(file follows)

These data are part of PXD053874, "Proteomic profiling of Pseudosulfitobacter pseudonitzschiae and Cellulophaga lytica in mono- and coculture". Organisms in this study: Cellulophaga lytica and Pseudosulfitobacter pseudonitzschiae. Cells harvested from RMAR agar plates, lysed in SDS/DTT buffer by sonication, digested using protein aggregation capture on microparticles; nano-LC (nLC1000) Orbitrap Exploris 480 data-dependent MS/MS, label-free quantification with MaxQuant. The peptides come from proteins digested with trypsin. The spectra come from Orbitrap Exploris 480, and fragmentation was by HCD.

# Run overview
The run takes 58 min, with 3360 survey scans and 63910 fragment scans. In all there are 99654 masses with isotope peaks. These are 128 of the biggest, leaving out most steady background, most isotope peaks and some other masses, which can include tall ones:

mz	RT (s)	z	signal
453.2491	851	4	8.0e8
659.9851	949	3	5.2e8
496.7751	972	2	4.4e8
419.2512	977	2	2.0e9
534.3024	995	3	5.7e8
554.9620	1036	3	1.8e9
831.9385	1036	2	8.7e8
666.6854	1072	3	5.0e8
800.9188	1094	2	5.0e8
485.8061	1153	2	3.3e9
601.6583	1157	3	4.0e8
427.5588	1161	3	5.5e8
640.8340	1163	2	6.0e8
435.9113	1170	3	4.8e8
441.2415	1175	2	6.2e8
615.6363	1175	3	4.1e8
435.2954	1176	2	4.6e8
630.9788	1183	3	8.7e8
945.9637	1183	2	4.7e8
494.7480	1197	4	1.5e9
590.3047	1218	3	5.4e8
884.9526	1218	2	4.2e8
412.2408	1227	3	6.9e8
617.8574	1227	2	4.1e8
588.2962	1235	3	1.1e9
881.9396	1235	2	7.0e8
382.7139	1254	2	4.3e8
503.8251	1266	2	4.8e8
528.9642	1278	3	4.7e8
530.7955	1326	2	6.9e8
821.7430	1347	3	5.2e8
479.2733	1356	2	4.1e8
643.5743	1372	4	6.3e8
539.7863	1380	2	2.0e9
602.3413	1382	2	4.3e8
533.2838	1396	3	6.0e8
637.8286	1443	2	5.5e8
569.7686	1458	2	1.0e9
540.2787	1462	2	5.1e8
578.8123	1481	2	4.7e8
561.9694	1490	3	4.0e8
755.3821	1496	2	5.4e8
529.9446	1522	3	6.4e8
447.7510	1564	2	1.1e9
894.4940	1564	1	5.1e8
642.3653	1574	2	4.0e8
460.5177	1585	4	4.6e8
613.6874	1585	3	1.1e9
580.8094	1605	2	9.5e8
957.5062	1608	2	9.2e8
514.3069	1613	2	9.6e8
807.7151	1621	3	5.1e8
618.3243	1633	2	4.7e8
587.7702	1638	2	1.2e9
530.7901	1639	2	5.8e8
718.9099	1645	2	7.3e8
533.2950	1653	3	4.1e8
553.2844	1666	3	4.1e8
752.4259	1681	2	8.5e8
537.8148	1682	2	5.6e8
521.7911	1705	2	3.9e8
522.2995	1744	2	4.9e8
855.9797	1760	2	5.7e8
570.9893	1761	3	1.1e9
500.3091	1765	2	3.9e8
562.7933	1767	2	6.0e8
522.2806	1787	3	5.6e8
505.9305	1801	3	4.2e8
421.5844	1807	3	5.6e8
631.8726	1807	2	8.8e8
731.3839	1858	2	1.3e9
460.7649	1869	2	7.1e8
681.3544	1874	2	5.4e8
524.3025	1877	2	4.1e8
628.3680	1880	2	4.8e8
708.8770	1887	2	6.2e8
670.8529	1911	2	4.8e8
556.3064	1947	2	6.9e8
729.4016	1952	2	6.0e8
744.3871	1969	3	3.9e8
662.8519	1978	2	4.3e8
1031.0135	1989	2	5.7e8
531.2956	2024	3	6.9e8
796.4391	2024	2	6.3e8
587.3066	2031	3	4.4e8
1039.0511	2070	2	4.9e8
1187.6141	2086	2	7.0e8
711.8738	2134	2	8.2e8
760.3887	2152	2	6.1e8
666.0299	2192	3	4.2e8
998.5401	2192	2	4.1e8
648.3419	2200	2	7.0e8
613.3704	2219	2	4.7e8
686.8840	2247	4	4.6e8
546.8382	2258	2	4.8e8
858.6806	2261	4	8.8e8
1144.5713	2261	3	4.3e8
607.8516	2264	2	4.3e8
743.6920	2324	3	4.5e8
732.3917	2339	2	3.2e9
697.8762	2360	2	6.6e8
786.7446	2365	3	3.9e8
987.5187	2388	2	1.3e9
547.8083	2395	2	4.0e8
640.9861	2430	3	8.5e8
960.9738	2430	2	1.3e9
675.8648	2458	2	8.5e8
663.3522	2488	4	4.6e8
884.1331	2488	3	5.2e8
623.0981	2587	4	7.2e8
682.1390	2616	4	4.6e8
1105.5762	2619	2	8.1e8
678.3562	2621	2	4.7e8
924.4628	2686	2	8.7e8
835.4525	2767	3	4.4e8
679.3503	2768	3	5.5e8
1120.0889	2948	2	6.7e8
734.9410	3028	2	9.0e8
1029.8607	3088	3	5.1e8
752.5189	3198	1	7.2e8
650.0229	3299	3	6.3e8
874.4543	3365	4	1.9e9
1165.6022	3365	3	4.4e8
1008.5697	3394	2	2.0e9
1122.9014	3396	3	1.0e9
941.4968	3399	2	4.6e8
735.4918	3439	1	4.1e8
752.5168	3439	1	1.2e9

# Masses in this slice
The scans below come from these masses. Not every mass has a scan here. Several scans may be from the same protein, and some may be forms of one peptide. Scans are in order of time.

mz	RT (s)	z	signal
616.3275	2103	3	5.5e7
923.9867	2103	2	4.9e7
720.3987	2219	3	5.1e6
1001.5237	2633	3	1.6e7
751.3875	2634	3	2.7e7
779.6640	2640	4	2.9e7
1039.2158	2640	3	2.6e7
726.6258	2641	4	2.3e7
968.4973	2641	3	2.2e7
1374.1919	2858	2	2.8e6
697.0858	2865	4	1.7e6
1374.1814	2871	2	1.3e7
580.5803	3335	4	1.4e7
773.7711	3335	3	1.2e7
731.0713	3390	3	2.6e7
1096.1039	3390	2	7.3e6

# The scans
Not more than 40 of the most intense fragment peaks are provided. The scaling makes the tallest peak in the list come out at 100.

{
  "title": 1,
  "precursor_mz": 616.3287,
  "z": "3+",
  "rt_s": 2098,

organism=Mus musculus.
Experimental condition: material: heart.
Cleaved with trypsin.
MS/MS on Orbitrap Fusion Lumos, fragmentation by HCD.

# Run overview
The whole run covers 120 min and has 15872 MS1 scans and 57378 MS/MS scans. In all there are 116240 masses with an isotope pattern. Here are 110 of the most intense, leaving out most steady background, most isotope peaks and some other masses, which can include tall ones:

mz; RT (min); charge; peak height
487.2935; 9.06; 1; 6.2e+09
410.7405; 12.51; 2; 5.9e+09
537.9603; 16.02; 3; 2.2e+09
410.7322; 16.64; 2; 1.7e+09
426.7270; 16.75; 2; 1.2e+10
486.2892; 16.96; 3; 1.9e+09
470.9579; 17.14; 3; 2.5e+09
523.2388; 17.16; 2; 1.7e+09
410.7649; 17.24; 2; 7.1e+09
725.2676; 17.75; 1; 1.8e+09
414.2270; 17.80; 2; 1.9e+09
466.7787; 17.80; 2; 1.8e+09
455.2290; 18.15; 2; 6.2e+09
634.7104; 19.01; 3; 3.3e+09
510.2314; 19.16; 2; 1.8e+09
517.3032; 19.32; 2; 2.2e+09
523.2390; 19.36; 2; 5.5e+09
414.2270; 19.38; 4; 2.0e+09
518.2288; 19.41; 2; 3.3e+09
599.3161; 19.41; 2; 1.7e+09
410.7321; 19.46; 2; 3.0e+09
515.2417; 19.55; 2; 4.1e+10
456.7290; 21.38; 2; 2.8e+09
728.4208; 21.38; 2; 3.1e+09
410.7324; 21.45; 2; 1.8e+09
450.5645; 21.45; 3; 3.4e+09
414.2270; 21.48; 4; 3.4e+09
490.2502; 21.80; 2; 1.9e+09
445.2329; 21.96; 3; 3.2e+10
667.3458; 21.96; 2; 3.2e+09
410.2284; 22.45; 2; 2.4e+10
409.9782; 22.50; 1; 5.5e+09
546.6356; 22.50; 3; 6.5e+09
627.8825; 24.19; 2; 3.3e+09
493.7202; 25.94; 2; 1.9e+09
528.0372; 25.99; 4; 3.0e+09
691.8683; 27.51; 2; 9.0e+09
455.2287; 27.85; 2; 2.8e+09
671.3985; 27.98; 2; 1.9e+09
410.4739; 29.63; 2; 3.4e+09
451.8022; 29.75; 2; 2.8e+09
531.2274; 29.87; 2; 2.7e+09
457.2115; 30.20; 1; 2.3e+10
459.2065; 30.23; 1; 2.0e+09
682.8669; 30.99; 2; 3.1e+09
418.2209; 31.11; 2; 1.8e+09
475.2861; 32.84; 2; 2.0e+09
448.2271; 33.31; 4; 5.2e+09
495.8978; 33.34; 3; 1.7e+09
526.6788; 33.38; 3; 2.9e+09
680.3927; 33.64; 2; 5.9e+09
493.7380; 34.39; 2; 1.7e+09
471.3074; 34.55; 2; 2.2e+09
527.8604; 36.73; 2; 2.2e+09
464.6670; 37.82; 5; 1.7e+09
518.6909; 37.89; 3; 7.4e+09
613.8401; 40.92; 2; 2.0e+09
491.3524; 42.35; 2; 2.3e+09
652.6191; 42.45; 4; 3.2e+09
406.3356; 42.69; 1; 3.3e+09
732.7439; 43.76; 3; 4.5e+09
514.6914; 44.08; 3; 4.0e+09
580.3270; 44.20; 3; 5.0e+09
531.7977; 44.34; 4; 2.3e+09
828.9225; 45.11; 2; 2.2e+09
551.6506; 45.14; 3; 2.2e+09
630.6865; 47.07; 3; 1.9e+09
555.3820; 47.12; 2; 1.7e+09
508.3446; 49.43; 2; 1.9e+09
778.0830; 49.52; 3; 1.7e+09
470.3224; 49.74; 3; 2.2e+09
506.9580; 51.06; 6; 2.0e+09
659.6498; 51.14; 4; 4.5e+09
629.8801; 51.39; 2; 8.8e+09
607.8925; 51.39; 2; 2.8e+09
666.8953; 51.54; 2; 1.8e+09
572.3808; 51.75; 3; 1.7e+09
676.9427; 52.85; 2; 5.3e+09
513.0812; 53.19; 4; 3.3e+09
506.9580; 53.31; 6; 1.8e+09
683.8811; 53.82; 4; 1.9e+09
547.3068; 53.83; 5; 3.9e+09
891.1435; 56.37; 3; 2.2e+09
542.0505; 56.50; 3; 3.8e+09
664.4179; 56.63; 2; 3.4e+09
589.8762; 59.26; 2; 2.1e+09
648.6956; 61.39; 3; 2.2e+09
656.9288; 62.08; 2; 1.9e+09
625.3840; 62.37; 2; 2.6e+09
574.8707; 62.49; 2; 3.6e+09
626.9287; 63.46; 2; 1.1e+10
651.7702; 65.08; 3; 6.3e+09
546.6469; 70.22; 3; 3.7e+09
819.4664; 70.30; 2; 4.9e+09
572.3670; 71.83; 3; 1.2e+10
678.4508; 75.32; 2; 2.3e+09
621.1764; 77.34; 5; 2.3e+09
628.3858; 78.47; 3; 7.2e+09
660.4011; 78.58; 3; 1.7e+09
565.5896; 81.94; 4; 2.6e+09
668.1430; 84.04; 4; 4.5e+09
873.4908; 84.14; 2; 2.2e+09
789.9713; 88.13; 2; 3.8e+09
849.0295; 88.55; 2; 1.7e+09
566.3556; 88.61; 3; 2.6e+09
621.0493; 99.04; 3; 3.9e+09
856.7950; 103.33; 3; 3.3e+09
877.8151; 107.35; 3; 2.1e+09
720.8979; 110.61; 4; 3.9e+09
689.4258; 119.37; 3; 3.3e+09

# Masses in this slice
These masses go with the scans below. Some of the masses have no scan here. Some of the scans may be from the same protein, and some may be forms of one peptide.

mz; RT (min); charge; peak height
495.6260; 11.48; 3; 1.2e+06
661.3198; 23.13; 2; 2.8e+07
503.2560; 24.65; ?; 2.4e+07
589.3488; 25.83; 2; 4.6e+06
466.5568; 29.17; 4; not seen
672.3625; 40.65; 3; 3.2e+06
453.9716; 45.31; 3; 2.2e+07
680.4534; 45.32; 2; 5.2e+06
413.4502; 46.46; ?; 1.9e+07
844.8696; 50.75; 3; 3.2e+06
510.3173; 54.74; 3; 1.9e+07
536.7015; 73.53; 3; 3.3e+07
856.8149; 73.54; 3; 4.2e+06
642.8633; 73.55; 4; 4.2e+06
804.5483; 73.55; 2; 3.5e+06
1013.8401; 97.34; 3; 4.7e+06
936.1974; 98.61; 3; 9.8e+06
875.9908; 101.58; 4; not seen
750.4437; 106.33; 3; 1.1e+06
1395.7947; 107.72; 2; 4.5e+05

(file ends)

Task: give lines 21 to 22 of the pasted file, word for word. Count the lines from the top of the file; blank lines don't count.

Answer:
435.2954	1176	2	4.6e8
630.9788	1183	3	8.7e8